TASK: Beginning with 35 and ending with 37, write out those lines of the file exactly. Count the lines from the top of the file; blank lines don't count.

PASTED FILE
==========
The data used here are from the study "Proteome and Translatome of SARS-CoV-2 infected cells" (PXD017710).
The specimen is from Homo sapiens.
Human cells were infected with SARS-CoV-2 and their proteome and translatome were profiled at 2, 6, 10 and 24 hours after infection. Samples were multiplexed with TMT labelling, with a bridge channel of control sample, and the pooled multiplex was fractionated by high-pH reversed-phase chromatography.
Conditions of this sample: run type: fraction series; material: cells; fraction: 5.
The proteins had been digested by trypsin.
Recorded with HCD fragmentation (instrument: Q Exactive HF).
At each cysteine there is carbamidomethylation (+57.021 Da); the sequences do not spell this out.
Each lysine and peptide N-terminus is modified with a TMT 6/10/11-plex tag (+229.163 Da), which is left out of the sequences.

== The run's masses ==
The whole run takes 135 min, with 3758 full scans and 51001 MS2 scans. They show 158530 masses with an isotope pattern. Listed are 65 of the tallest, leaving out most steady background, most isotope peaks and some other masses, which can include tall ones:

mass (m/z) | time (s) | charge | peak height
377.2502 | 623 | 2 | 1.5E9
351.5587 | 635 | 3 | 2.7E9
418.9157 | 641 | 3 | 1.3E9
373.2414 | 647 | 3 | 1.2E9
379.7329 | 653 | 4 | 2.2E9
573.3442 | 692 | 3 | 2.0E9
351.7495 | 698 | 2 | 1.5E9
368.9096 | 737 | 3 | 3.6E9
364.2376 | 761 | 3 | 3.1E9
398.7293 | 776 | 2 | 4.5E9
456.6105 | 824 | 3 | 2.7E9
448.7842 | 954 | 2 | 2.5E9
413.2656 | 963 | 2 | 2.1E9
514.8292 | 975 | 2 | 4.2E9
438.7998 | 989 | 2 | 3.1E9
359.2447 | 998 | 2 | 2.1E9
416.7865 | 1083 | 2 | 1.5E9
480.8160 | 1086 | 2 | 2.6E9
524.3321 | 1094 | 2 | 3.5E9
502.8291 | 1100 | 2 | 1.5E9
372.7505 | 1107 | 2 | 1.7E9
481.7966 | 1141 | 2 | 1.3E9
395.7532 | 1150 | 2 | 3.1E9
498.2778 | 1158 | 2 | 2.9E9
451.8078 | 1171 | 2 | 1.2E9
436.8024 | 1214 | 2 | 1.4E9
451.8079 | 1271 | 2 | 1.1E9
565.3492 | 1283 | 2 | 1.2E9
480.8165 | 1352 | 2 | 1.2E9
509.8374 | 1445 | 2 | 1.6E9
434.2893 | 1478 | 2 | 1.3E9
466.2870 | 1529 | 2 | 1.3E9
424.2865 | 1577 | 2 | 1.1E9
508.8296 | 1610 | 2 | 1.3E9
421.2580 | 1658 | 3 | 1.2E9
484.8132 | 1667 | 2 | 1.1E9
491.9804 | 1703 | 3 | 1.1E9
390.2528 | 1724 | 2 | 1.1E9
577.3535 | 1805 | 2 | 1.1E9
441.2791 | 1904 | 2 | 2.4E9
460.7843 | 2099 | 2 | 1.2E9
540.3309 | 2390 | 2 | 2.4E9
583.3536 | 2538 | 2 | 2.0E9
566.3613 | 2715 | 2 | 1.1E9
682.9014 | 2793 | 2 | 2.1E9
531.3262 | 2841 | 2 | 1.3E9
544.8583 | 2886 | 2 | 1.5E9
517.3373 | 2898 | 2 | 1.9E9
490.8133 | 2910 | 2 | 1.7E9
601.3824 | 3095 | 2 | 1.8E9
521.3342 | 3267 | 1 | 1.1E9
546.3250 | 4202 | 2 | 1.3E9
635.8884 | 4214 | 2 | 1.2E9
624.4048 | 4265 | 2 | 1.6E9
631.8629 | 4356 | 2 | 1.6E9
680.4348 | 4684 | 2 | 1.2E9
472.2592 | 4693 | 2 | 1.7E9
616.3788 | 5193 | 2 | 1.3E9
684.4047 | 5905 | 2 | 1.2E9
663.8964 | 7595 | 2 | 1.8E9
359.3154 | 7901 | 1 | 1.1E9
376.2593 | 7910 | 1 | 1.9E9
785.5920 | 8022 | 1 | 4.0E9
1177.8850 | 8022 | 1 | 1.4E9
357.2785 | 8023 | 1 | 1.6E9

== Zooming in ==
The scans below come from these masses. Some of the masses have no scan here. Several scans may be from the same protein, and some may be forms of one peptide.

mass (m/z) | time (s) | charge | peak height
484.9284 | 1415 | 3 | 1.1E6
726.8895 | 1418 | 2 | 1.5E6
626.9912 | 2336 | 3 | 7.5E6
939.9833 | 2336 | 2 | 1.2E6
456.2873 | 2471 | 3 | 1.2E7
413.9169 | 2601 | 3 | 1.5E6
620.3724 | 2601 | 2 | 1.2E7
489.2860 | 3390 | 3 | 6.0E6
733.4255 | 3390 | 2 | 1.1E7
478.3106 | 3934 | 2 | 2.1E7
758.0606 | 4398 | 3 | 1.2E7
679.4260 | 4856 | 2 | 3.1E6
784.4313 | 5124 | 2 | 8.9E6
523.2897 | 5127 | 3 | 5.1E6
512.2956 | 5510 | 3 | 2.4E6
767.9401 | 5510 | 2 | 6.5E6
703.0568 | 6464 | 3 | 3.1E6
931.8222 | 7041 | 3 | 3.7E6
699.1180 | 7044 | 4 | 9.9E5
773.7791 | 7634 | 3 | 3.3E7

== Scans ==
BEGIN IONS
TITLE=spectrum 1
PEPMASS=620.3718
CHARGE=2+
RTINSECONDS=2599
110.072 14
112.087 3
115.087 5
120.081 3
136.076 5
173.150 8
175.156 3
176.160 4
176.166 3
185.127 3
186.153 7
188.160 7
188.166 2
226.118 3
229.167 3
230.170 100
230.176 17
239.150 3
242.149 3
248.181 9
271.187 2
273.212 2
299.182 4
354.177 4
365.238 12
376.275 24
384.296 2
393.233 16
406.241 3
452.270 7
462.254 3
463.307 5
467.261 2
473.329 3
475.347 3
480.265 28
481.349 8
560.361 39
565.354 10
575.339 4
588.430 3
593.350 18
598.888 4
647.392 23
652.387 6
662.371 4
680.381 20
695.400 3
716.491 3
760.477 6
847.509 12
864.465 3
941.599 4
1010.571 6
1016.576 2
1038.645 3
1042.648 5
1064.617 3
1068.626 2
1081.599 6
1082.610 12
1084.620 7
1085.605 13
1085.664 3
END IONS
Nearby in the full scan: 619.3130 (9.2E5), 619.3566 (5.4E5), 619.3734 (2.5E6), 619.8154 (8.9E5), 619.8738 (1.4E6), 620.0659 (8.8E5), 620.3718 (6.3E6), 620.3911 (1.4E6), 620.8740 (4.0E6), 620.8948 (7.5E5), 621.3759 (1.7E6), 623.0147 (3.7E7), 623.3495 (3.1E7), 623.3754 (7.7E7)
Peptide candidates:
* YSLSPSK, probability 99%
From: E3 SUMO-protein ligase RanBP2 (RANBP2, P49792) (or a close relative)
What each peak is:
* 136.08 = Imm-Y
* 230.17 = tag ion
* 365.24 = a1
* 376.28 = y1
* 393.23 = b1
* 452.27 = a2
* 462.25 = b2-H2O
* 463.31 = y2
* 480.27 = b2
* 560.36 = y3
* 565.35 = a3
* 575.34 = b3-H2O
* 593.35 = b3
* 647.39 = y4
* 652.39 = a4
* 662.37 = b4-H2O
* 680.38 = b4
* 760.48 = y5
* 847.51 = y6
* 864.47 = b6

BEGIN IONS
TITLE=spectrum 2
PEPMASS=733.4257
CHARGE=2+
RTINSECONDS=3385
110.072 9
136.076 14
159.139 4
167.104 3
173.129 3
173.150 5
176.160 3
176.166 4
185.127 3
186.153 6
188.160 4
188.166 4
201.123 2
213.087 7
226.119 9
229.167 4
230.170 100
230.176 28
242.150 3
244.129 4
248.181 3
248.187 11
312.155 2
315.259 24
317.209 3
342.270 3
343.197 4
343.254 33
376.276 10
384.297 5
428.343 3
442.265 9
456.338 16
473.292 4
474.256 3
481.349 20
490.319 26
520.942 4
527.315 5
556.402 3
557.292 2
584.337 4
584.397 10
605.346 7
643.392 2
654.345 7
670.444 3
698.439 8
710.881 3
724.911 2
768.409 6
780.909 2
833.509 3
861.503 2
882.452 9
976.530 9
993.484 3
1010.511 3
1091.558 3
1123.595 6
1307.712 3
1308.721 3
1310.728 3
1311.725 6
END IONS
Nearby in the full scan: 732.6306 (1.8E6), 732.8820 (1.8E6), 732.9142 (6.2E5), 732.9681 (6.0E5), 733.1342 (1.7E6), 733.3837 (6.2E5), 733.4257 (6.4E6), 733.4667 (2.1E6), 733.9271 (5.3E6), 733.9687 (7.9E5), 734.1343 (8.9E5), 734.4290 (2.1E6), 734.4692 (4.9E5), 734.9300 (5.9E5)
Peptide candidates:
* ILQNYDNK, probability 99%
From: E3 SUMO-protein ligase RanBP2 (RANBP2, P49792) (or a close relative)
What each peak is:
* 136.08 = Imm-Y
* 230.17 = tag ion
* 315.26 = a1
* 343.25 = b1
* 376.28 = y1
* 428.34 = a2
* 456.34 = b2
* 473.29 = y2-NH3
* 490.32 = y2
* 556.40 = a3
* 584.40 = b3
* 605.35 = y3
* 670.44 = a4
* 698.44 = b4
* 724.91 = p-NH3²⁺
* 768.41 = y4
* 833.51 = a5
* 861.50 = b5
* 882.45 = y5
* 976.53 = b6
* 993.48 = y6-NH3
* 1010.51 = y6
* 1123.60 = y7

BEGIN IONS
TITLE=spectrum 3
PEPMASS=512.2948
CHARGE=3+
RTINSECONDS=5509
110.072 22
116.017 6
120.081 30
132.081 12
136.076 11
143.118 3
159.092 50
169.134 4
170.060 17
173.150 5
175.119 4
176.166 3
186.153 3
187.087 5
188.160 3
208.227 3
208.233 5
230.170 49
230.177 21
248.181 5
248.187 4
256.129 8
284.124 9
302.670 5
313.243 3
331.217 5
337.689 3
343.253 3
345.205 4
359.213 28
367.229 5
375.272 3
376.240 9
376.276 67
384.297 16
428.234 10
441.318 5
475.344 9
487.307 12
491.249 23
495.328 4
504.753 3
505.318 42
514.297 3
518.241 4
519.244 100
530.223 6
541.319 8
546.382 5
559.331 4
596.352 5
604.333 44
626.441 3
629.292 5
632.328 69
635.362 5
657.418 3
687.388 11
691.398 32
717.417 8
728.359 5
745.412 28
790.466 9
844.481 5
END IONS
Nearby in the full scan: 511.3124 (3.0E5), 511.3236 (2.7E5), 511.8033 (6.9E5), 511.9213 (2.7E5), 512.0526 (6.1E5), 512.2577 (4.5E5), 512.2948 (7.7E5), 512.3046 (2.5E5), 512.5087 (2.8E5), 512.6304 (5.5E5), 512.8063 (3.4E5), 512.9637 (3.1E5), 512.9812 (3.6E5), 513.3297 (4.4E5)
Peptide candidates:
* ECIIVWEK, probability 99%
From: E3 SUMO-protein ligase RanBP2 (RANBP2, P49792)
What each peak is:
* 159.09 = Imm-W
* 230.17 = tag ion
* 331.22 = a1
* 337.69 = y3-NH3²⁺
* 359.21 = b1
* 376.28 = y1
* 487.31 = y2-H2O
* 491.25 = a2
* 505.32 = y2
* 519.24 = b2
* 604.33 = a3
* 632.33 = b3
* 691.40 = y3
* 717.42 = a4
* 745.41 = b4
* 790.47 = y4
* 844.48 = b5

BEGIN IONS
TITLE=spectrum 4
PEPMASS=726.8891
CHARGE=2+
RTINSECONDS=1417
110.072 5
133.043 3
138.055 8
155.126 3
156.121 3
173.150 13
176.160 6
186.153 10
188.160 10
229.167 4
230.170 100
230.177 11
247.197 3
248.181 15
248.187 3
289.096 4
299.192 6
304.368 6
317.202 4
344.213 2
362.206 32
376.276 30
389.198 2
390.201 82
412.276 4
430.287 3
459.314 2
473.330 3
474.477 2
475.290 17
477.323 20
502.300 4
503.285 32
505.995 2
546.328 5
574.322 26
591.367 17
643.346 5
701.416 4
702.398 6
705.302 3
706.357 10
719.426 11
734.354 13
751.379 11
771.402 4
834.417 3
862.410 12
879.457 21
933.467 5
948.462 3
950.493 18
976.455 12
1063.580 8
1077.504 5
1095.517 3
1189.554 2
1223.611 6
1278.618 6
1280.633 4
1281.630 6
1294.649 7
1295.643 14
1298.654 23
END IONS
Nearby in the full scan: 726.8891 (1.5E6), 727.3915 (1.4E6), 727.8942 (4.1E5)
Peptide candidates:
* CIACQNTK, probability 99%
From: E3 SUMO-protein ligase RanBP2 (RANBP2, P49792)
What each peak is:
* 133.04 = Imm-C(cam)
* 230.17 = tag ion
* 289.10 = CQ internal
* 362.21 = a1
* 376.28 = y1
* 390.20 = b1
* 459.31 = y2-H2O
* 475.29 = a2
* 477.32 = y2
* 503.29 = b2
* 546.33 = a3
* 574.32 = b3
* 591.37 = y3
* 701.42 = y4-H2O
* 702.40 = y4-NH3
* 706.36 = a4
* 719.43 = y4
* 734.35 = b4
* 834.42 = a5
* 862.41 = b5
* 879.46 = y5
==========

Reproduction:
498.2778 | 1158 | 2 | 2.9E9
451.8078 | 1171 | 2 | 1.2E9
436.8024 | 1214 | 2 | 1.4E9